Malaysia Airlines will cut 6,000 jobs, or about 30 percent of its work force, and receive a bailout from the Malaysian government amounting to nearly $2 billion, according to a restructuring plan announced Friday.
Several years of losses at the airline deepened this year after two aircraft disasters — the still unresolved disappearance of Flight 370 over the southern Indian Ocean in March and the downing of Flight 17 over eastern Ukraine in July.
Azman Mokhtar, the managing director of Khazanah Nasional, the investment arm of the Malaysian government that has a majority stake in the airline, said future state aid of up to 6 billion ringgit ($1.9 billion) in the airline would come with “strict conditions.’’
“Success is by no means guaranteed,’’ he said in statement released by the company.
The cash injection is the latest in a long series of bailouts for Malaysia’s state-controlled enterprises.
Khazanah said that there would be “significant changes to leadership’’ at Malaysia Airlines and that it would consider “global aviation industry executives’’ in its search for new talent. The current chief executive, Ahmad Jauhari Yahya, will remain as chief executive until July.
The government said it would carry out the restructuring by creating a new company with a “right-sized work force and work practices and contracts.’’ Malaysia Airlines has been burdened in recent years by contracts with politically connected suppliers.
The burden — and the risk — of the restructuring plan appears to fall heavily on the airline’s creditors. They will be offered a swap of the airline’s debt for shares of the new company, according to the plan. Among the airline’s largest bondholders is the government employee pension fund known as Kumpulan Wang Persaraan, which, according to Friday’s announcement, agreed to swap 750 million ringgit ($240 million) for ordinary shares. The move is likely to be controversial because investors have long assumed that the debts of the state-controlled airline were guaranteed by the government.
The plan calls for the airline to move its headquarters to the Kuala Lumpur International Airport, about an hour outside the city, from Subang, a suburb closer to Kuala Lumpur.
On Thursday, Malaysia Airlines reported in an earnings statement that it had lost $97.6 million in the quarter ended in June — the first financial period to show the effects of the Flight 370 disappearance. The carrier said it expected further losses in the second half of this year, reflecting the additional impact of the Flight 17 incident, after which passenger bookings fell 33 percent. Malaysia Airlines has not posted a yearly profit since 2010.
Malaysia Airlines had been on government life support long before being hit with the loss of two planes this year.
Saddled with more than $4 billion in debt and cumulative financial losses of about $1.7 billion since 2011, the airline has been increasingly squeezed in recent years by competition from nimbler, low-cost rivals in the region, including AirAsia, founded by the Malaysian billionaire Tony Fernandes. Budget carriers now represent almost 60 percent of the air travel market in Southeast Asia, according to the Center for Asia Pacific Aviation in Sydney.
The flood of new entrants into the Southeast Asian air travel market during the past decade has spurred heavy investment in new routes and new aircraft, a trend with which Malaysia Airlines had sought to keep pace. Until the loss of Flight 370, the airline was on course to continue a rapid expansion of capacity in both its domestic and regional networks this year, after a record 29 percent annual increase in passenger traffic in 2013.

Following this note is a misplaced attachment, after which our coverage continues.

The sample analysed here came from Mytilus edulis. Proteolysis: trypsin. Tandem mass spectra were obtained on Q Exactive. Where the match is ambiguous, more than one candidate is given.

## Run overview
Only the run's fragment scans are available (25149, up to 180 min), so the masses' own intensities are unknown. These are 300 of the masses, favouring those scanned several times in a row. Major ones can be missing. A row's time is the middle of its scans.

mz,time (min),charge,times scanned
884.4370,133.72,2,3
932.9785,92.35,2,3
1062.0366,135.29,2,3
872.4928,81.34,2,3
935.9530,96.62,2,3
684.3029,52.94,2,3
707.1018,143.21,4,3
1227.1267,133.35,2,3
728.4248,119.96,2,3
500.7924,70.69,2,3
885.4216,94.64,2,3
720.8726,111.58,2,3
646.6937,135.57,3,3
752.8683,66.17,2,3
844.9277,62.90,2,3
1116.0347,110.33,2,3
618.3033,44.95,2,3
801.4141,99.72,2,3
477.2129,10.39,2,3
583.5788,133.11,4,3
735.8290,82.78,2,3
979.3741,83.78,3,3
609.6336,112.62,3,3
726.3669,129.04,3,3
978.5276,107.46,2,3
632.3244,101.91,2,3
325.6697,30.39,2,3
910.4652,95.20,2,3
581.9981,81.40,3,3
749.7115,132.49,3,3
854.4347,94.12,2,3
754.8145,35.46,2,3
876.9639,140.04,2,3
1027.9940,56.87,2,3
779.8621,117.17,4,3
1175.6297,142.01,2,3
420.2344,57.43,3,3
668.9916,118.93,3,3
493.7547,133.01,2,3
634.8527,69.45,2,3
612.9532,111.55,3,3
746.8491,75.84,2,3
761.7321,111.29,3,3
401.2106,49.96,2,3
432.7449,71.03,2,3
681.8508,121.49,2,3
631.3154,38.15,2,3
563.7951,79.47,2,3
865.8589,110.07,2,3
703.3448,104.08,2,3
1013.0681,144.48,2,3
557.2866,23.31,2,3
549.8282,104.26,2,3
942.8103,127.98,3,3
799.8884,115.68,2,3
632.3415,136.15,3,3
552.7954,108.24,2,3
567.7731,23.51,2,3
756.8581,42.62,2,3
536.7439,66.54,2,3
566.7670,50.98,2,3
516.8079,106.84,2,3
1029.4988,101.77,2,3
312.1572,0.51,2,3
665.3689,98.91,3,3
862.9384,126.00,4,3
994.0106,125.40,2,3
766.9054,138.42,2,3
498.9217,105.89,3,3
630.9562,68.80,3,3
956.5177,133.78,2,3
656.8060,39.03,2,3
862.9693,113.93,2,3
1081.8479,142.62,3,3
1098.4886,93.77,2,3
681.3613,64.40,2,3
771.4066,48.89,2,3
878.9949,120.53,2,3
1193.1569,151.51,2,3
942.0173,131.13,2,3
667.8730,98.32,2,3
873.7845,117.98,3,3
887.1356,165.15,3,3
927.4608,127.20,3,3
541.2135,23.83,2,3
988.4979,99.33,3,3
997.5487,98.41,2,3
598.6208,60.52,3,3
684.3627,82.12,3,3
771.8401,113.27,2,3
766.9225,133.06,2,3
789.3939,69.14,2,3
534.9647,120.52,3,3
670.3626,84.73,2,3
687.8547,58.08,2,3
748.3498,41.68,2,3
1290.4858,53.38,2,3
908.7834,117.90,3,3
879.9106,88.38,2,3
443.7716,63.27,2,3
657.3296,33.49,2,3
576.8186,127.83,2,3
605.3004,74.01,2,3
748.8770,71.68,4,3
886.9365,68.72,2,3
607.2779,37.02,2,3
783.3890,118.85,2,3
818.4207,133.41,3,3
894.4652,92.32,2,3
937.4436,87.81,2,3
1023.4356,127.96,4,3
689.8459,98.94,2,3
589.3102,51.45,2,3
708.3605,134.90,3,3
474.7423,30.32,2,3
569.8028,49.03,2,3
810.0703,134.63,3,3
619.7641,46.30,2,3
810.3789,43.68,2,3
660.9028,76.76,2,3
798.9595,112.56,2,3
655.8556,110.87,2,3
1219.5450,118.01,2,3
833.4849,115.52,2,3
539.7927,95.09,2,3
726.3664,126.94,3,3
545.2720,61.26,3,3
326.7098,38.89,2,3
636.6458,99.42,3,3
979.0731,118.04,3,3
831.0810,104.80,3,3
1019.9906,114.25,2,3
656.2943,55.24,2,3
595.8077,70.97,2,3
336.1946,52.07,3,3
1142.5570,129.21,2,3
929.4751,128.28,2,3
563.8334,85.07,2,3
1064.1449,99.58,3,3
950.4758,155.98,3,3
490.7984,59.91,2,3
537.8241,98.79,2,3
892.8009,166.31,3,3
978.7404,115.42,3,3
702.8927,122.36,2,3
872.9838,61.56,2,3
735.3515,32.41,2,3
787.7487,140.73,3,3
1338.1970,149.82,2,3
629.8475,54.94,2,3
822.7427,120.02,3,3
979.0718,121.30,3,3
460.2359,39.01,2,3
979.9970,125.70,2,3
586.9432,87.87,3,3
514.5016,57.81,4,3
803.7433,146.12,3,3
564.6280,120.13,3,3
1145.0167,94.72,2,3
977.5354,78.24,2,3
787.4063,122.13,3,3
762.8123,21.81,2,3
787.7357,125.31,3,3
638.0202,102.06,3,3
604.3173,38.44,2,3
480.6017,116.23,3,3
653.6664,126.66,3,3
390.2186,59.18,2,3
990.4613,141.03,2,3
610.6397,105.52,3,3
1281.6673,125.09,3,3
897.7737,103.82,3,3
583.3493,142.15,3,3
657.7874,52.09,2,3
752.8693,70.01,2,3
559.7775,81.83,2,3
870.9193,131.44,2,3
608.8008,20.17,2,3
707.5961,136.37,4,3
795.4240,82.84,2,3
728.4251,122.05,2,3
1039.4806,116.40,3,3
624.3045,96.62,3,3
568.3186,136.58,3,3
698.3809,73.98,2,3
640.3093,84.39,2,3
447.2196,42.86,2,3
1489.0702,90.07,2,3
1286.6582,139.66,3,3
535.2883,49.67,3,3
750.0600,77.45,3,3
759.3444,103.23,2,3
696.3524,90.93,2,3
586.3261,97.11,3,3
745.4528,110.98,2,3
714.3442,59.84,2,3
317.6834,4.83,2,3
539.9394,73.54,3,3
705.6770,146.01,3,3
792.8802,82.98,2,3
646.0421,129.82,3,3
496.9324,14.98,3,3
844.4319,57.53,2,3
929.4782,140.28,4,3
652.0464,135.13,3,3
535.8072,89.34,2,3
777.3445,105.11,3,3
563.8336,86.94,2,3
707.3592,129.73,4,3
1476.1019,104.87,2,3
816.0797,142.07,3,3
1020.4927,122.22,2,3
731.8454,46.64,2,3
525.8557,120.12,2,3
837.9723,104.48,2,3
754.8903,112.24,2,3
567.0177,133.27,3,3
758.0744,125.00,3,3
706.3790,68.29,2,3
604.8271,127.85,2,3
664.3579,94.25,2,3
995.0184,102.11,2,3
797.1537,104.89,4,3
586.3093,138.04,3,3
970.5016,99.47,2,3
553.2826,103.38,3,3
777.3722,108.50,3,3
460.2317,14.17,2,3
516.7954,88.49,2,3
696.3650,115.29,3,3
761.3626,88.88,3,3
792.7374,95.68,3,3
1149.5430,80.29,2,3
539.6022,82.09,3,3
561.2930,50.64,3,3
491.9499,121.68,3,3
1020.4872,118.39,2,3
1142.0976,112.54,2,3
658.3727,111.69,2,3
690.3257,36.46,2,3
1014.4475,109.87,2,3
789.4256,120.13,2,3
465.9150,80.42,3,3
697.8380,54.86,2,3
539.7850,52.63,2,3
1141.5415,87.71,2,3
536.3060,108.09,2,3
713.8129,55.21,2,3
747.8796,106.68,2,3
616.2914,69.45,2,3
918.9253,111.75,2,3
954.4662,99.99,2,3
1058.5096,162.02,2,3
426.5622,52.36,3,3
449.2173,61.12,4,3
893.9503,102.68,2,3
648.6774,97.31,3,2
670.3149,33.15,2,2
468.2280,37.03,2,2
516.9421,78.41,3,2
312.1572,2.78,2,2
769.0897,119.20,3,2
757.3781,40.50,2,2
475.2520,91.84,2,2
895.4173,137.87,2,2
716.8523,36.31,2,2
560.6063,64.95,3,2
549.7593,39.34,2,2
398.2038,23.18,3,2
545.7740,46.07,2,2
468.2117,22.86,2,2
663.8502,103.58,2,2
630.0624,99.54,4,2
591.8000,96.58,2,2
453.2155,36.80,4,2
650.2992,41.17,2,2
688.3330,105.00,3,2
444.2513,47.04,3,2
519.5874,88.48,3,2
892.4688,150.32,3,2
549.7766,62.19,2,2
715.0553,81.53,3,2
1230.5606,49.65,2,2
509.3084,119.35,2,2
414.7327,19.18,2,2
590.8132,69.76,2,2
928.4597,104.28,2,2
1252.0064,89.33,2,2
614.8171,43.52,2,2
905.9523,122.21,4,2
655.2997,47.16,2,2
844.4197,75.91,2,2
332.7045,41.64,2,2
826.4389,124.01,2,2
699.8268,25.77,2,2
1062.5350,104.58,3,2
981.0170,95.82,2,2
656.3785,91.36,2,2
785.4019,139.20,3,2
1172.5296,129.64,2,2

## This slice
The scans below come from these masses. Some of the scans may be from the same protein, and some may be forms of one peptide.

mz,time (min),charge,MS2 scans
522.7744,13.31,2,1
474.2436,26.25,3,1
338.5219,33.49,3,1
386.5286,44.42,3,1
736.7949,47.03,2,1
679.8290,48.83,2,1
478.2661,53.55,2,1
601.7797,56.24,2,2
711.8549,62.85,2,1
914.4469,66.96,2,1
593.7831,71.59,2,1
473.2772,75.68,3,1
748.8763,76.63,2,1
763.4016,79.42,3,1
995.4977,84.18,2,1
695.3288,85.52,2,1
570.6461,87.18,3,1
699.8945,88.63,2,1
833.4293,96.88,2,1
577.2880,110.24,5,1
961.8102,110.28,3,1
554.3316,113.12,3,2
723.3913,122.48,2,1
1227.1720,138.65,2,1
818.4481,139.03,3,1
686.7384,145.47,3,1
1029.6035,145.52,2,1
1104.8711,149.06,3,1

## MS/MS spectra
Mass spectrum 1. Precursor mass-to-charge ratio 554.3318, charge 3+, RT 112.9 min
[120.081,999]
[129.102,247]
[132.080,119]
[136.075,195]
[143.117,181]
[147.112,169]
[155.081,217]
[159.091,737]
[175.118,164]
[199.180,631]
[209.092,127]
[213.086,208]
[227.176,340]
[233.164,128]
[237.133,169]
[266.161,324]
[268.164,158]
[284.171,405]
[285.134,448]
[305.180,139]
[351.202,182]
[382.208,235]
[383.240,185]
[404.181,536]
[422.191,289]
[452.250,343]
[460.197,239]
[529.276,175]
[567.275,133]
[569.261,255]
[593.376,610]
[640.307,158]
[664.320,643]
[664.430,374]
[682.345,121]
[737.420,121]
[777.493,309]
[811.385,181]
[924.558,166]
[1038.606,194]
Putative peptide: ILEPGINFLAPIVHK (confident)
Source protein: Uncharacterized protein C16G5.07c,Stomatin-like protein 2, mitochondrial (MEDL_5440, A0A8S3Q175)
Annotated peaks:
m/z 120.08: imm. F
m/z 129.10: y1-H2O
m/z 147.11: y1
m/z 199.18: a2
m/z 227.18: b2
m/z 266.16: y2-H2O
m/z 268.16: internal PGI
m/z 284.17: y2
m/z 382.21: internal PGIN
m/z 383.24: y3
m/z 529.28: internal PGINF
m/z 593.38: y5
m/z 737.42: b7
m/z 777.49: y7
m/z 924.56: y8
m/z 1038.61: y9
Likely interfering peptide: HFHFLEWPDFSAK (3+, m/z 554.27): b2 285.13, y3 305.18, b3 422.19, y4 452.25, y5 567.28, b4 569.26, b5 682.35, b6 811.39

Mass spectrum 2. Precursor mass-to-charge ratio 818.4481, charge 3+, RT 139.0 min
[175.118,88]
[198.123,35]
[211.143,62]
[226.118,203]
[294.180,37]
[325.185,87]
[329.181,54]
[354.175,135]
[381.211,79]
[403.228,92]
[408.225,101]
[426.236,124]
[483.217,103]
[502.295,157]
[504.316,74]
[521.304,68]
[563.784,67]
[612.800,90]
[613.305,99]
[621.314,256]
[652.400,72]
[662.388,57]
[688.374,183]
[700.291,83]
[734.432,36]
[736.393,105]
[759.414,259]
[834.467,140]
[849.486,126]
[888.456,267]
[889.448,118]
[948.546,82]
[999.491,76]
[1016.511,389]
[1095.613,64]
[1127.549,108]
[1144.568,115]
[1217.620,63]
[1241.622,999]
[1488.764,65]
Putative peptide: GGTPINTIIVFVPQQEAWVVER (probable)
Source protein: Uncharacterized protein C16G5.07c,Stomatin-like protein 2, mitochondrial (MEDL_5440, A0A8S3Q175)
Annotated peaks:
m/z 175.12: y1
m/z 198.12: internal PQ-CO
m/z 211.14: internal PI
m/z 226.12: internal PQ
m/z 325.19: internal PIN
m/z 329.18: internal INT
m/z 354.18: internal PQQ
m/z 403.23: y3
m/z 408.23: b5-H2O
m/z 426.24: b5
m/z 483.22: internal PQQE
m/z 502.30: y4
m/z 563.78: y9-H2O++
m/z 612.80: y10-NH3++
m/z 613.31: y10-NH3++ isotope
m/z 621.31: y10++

Although the sharp rise in travel options has been a boon for passengers, analysts say the pace of the industry’s expansion has started to overtake passenger demand. At even the most efficient budget carriers, the number of empty seats has been rising, which has put downward pressure on airfares.
On long-distance routes, Malaysia Airlines has also failed to remain competitive, particularly on flights to Europe and the Middle East, where it faces the steady encroachment of full-service carriers from the Gulf. While the airline has already abandoned several money-losing long-distance flights, including some services to North and South America, analysts predict that Malaysia Airlines will need to pare back many of its 80 international destinations.
In the past decade, Malaysia Airlines has received more than $1 billion from its controlling shareholder, Khazanah, and undergone at least four previous restructurings.
But analysts say those efforts have fallen short of true reform, papering over thorny problems that include a large and aging jet fleet, an overextended route network, an ossified management culture and a bloated, heavily unionized work force of nearly 20,000 employees.
“Malaysia Airlines has had big structural problems’’ for years, said Shakeel Adam, the managing partner of Aviado Partners, a Frankfurt-based consulting firm that specializes in airline restructurings and start-ups.
In the past, he said, resistance to job cuts by Malaysia’s unions has been one of the main barriers to improving productivity and lowering operating costs. But this year’s disasters have created a new sense of recognition among Malaysia Airlines staff that this stab at reform could be its last chance.
“Now there may be a renewed opportunity to work together, not to save every last job but to ensure that the airline survives,’’ Mr. Adam said.
He dismissed suggestions that the recent disasters had forever tainted the Malaysia Airlines brand in the eyes of the flying public.
“When I hear people talking about a rebranding already, it means they don’t yet understand the nature of restructuring,’’ he said. “It’s not about changing colors and painting over the wounds.’’